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Heisman hopeful Jameis Winston avoids charges in sex assault case

FILE - In this Sept. 21 2013 file phoFloridState quarterback Jameis Winstwatches from sidelines during second half an NCAA college

FILE - In this Sept. 21, 2013, file photo, Florida State quarterback Jameis Winston watches from the sidelines during the second half of an NCAA college football game against Bethune-Cookman in Tallahassee, Fla. Search warrants, released Thursday, dec. 5, 2013, in the sexual assault investigation of Winston indicate the woman told police she was raped at an apartment after a night of drinking at a bar. (AP Photo/Phil Sears, File)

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Updated: December 5, 2013 2:00PM



TALLAHASSEE, Fla. — Florida State quarterback Jameis Winston will not be charged after an investigation into an alleged sexual battery, State Attorney William Meggs said today.

“We have carefully examined the evidence in this case and have concluded no charges will be filed in this case,” Meggs said Thursday. “We prosecute the cases that we have evidence on.”

Winston had been under investigation since Nov. 13 in connection with the alleged Dec. 7, 2012 incident. The case did not reach the desk of the State Attorney William Meggs until nearly 11 months after the alleged incident, and only then after media outlets made public records requests to view the case file from the Tallahassee police.

“Obviously it would have been somewhat better if we had been involved a little bit earlier,” Meggs said.

Winston’s attorney Tim Jansen denied the allegation to USA TODAY Sports.

Winston, a redshirt freshman, has quarterbacked Florida State to the top of the Bowl Championship Series Standings and the No. 1 ranking in the USA TODAY Sports Coaches Poll and is considered the top contender to win the Heisman trophy on Dec. 14.

Florida State is scheduled to leave Tallahassee on Thursday night for Charlotte, site of Saturday’s ACC Championship. Two days later at 5 p.m., Heisman trophy ballots are due.

Winston submitted a DNA sample on Nov. 14, according to Jansen, and that sample turned up positive a week later. However, Meggs said Thursday, “In the laboratory work that we did, there were DNA from males. One was identified as being Winston’s DNA and the other was unknown. Had we proceeded to trial, having an unknown DNA in a sexual assault case would be a problem.”

Meggs told USA TODAY Sports on Nov. 15 his office is supposed to review all sexual assault cases to ensure law enforcement agencies have properly investigated and collected evidence before deciding whether there’s probable cause to make an arrest. He was unsure why that didn’t happen in this case.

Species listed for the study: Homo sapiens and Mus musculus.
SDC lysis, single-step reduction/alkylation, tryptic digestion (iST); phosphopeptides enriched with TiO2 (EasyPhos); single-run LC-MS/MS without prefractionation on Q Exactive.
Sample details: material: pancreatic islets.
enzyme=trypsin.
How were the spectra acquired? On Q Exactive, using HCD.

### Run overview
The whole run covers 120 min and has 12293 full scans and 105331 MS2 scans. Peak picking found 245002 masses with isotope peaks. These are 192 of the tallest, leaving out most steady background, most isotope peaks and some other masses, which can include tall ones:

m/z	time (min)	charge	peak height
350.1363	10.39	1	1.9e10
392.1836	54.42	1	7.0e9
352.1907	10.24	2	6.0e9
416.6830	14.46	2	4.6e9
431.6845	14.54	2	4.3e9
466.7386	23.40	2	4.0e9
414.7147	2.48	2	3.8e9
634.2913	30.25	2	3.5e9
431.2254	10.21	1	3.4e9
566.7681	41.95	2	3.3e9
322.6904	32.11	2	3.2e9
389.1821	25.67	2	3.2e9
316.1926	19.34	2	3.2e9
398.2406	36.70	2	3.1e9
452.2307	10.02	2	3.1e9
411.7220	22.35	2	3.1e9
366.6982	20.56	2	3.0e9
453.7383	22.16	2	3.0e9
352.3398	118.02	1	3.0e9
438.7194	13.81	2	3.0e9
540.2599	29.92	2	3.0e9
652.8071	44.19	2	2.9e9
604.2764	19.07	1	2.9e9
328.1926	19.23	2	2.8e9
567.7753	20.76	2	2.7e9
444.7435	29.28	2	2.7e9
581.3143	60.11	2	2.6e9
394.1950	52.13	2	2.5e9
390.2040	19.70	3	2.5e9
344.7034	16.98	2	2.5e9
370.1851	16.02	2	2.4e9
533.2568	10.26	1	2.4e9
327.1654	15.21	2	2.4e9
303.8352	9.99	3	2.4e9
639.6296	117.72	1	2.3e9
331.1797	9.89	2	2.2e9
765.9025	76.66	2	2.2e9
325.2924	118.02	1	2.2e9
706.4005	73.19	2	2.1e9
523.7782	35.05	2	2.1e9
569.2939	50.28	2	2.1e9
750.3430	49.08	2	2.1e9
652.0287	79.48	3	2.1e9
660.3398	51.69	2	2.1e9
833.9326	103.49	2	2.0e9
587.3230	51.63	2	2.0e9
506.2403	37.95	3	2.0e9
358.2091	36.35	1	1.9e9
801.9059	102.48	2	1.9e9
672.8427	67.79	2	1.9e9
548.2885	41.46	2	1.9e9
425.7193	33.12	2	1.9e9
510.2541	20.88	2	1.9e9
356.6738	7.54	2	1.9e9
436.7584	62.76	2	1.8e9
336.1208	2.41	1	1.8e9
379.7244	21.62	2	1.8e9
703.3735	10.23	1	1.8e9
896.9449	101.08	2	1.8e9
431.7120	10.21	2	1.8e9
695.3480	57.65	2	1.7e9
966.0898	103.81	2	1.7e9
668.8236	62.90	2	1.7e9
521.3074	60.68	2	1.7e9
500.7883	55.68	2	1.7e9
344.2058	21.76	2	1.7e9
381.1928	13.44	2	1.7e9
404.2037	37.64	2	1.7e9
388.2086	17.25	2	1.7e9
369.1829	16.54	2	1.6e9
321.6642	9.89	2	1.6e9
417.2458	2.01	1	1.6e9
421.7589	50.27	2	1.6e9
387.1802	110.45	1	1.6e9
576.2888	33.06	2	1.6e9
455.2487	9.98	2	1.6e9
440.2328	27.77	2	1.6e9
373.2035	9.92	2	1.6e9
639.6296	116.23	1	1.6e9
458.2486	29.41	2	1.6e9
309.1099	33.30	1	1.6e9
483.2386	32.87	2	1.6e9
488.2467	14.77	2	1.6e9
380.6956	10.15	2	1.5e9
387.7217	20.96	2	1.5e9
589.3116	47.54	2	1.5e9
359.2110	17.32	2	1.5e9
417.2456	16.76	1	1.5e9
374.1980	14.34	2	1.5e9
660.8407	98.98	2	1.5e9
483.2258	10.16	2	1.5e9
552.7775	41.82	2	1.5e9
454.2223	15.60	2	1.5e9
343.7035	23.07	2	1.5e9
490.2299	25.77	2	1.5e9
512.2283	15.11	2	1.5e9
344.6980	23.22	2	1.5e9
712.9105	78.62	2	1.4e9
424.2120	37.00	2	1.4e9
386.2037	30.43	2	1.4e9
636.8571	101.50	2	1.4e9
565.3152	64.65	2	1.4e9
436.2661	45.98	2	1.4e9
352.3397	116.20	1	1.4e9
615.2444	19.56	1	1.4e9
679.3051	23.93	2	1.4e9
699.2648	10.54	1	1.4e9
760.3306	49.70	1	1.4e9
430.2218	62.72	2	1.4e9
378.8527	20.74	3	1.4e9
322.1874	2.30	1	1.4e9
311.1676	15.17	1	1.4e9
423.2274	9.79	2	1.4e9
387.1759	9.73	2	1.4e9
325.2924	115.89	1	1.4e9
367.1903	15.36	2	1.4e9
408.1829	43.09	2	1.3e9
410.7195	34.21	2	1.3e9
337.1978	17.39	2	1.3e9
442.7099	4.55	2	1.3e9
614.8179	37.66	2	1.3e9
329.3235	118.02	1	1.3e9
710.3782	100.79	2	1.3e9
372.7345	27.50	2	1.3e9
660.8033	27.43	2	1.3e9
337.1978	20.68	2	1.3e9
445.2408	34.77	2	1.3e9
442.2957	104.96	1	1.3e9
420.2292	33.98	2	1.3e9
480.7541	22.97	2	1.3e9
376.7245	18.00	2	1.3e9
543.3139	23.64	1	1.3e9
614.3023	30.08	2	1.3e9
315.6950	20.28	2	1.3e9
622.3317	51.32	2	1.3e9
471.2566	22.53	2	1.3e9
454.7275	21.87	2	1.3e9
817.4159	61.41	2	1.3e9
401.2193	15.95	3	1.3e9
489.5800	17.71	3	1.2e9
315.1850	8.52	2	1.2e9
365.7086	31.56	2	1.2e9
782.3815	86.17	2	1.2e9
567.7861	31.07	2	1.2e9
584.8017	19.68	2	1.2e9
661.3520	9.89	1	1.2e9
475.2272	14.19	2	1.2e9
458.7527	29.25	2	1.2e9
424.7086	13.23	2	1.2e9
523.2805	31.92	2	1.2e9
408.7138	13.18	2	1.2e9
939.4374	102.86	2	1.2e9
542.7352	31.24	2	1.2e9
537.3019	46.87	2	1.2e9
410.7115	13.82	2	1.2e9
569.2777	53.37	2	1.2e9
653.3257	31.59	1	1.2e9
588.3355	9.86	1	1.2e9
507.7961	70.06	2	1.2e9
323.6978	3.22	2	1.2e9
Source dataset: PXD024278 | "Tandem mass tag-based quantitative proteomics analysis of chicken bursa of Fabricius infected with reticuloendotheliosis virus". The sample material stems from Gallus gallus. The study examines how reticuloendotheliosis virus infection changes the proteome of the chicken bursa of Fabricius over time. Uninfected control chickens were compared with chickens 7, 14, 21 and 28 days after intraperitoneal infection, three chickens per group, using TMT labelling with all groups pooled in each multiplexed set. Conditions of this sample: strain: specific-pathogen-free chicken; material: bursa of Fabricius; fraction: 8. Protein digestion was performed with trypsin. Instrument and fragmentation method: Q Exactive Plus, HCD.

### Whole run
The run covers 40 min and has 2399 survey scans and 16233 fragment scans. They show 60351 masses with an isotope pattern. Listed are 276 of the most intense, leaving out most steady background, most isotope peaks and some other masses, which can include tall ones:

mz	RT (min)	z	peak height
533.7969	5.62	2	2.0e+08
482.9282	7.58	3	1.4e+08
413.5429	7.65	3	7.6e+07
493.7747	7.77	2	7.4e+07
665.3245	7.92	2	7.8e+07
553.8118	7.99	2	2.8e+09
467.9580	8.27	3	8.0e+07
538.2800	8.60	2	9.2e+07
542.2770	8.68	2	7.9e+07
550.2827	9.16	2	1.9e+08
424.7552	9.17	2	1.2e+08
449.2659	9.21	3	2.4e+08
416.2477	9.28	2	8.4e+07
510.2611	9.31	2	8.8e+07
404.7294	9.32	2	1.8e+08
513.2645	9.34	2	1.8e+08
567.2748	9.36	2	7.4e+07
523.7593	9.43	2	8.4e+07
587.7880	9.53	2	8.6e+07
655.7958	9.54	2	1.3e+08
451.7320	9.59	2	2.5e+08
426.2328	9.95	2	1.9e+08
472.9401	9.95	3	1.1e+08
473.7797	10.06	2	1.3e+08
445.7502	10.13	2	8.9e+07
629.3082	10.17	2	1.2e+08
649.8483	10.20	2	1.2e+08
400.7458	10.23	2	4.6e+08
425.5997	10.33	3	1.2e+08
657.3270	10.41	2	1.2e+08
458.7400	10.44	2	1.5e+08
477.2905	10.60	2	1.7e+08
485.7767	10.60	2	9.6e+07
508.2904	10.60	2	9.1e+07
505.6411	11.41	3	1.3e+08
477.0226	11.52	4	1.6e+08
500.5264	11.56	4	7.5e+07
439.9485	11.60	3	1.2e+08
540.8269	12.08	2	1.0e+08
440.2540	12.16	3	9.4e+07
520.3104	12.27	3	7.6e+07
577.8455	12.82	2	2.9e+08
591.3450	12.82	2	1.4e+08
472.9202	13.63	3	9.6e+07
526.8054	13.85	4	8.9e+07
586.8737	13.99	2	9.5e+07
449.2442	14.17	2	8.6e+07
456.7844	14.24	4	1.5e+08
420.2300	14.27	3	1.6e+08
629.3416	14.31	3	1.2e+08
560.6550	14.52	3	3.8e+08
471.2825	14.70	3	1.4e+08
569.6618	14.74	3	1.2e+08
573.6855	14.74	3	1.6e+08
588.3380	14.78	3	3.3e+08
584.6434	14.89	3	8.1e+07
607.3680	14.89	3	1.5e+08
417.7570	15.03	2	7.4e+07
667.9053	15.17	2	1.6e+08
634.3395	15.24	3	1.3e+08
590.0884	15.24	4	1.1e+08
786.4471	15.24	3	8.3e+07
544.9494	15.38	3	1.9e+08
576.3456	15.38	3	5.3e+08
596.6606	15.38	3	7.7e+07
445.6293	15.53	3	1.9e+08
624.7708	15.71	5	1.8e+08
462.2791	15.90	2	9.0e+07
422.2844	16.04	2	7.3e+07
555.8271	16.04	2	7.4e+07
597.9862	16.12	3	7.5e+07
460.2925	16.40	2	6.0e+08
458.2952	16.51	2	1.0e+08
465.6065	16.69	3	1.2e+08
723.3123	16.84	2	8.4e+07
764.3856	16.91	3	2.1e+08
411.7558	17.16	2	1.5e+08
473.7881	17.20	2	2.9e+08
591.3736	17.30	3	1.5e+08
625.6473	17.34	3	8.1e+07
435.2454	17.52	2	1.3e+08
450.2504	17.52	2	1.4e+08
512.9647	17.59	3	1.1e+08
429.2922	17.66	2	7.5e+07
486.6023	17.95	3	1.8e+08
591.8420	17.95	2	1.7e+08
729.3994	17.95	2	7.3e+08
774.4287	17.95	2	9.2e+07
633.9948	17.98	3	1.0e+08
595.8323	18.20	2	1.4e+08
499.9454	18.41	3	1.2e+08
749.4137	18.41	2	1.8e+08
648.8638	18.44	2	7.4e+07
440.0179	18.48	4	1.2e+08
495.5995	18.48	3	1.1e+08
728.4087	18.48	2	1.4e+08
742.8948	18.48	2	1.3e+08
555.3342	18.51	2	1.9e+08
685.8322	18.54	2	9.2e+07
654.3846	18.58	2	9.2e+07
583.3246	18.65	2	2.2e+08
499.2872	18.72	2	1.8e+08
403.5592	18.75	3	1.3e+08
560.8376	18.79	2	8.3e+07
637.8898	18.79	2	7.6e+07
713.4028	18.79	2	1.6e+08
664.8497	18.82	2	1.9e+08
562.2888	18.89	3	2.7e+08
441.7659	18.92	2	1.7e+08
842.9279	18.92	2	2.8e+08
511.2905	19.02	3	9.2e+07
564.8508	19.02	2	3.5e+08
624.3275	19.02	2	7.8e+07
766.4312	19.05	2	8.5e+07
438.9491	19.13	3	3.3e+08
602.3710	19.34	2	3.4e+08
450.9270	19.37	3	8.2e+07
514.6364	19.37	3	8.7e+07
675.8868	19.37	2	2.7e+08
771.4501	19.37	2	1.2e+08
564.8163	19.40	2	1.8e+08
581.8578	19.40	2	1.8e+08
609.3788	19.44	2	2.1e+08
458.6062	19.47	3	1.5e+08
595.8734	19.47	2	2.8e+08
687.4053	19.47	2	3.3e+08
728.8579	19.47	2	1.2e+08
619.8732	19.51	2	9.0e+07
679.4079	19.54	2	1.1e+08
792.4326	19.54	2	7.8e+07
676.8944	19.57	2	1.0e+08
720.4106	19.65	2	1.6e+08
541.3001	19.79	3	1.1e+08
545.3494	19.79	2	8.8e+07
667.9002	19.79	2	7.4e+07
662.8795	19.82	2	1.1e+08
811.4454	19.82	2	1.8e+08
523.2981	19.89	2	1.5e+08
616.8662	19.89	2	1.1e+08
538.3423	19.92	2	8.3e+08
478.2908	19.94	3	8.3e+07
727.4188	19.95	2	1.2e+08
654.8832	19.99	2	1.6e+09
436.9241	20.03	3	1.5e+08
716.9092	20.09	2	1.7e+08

Asked Thursday whether police did not handle the case properly, Meggs said, “That will be something that others will have to decide. ... Obviously it would have been better if it had been handled differently earlier.”

“We could have identified the suspect a lot earlier if other things had been done.”

Meggs reopened the case Nov. 13 and assigned two investigators, though he acknowledged the 11-month lag time complicated matters. “It’s not as easy as it would be if we were fresh on it, obviously, but it’s not impossible,” Meggs said on Nov. 15. “I think we’re going to be able to reconstruct the events of that night.”

On Nov. 20, the family of the alleged victim issued a statement identifying Winston as her assailant and criticizing the Tallahassee Police Department’s handling of the investigation. The statement said a TPD detective working on the case warned the woman’s attorney that she would be “raked over the coals” if she proceeded with the complaint.

On Nov. 21, Jansen told reporters he was not surprised by the results of the DNA test but said the interaction between his client and the alleged victim was “consensual.”

The next day, the family of the alleged victim released a statement through their attorney questioning the timing and rationale behind comments Jansen and emphasizing that the alleged incident was not consensual. “To be clear, the victim did not consent,” attorney Patricia Carroll wrote in the statement, issued to USA TODAY Sports and other media outlets. “This was a rape.”

On Nov. 27, Tallahassee police released their account, in timeline form, of their handling of the alleged incident, one that countered statements by both attorneys.

Jansen said he had met with Meggs earlier that day “to speed things up”, though Meggs said “absolutely nothing” was accomplished by Jansen’s visit. Jansen expressed concern to USA TODAY Sports that the duration of the investigation could affect Winston’s chances of winning the Heisman trophy, awarded annually to college football’s most outstanding player.

On Thursday, shortly before Meggs’ announcement, Tallahassee police released search warrants that detail the accusations toward Winston, warrants that did not include Winston’s name.

Winston’s Heisman candidacy has seemingly been unaffected by the investigation. When the State Attorney’s inquiry launched, only 20 percent of Heisman voters surveyed by USA TODAY Sports said the existence of an investigation would affect their willingness to vote for Winston. And Winston’s lead in USA TODAY Sports’ weekly Heisman survey has grown every week since mid-November.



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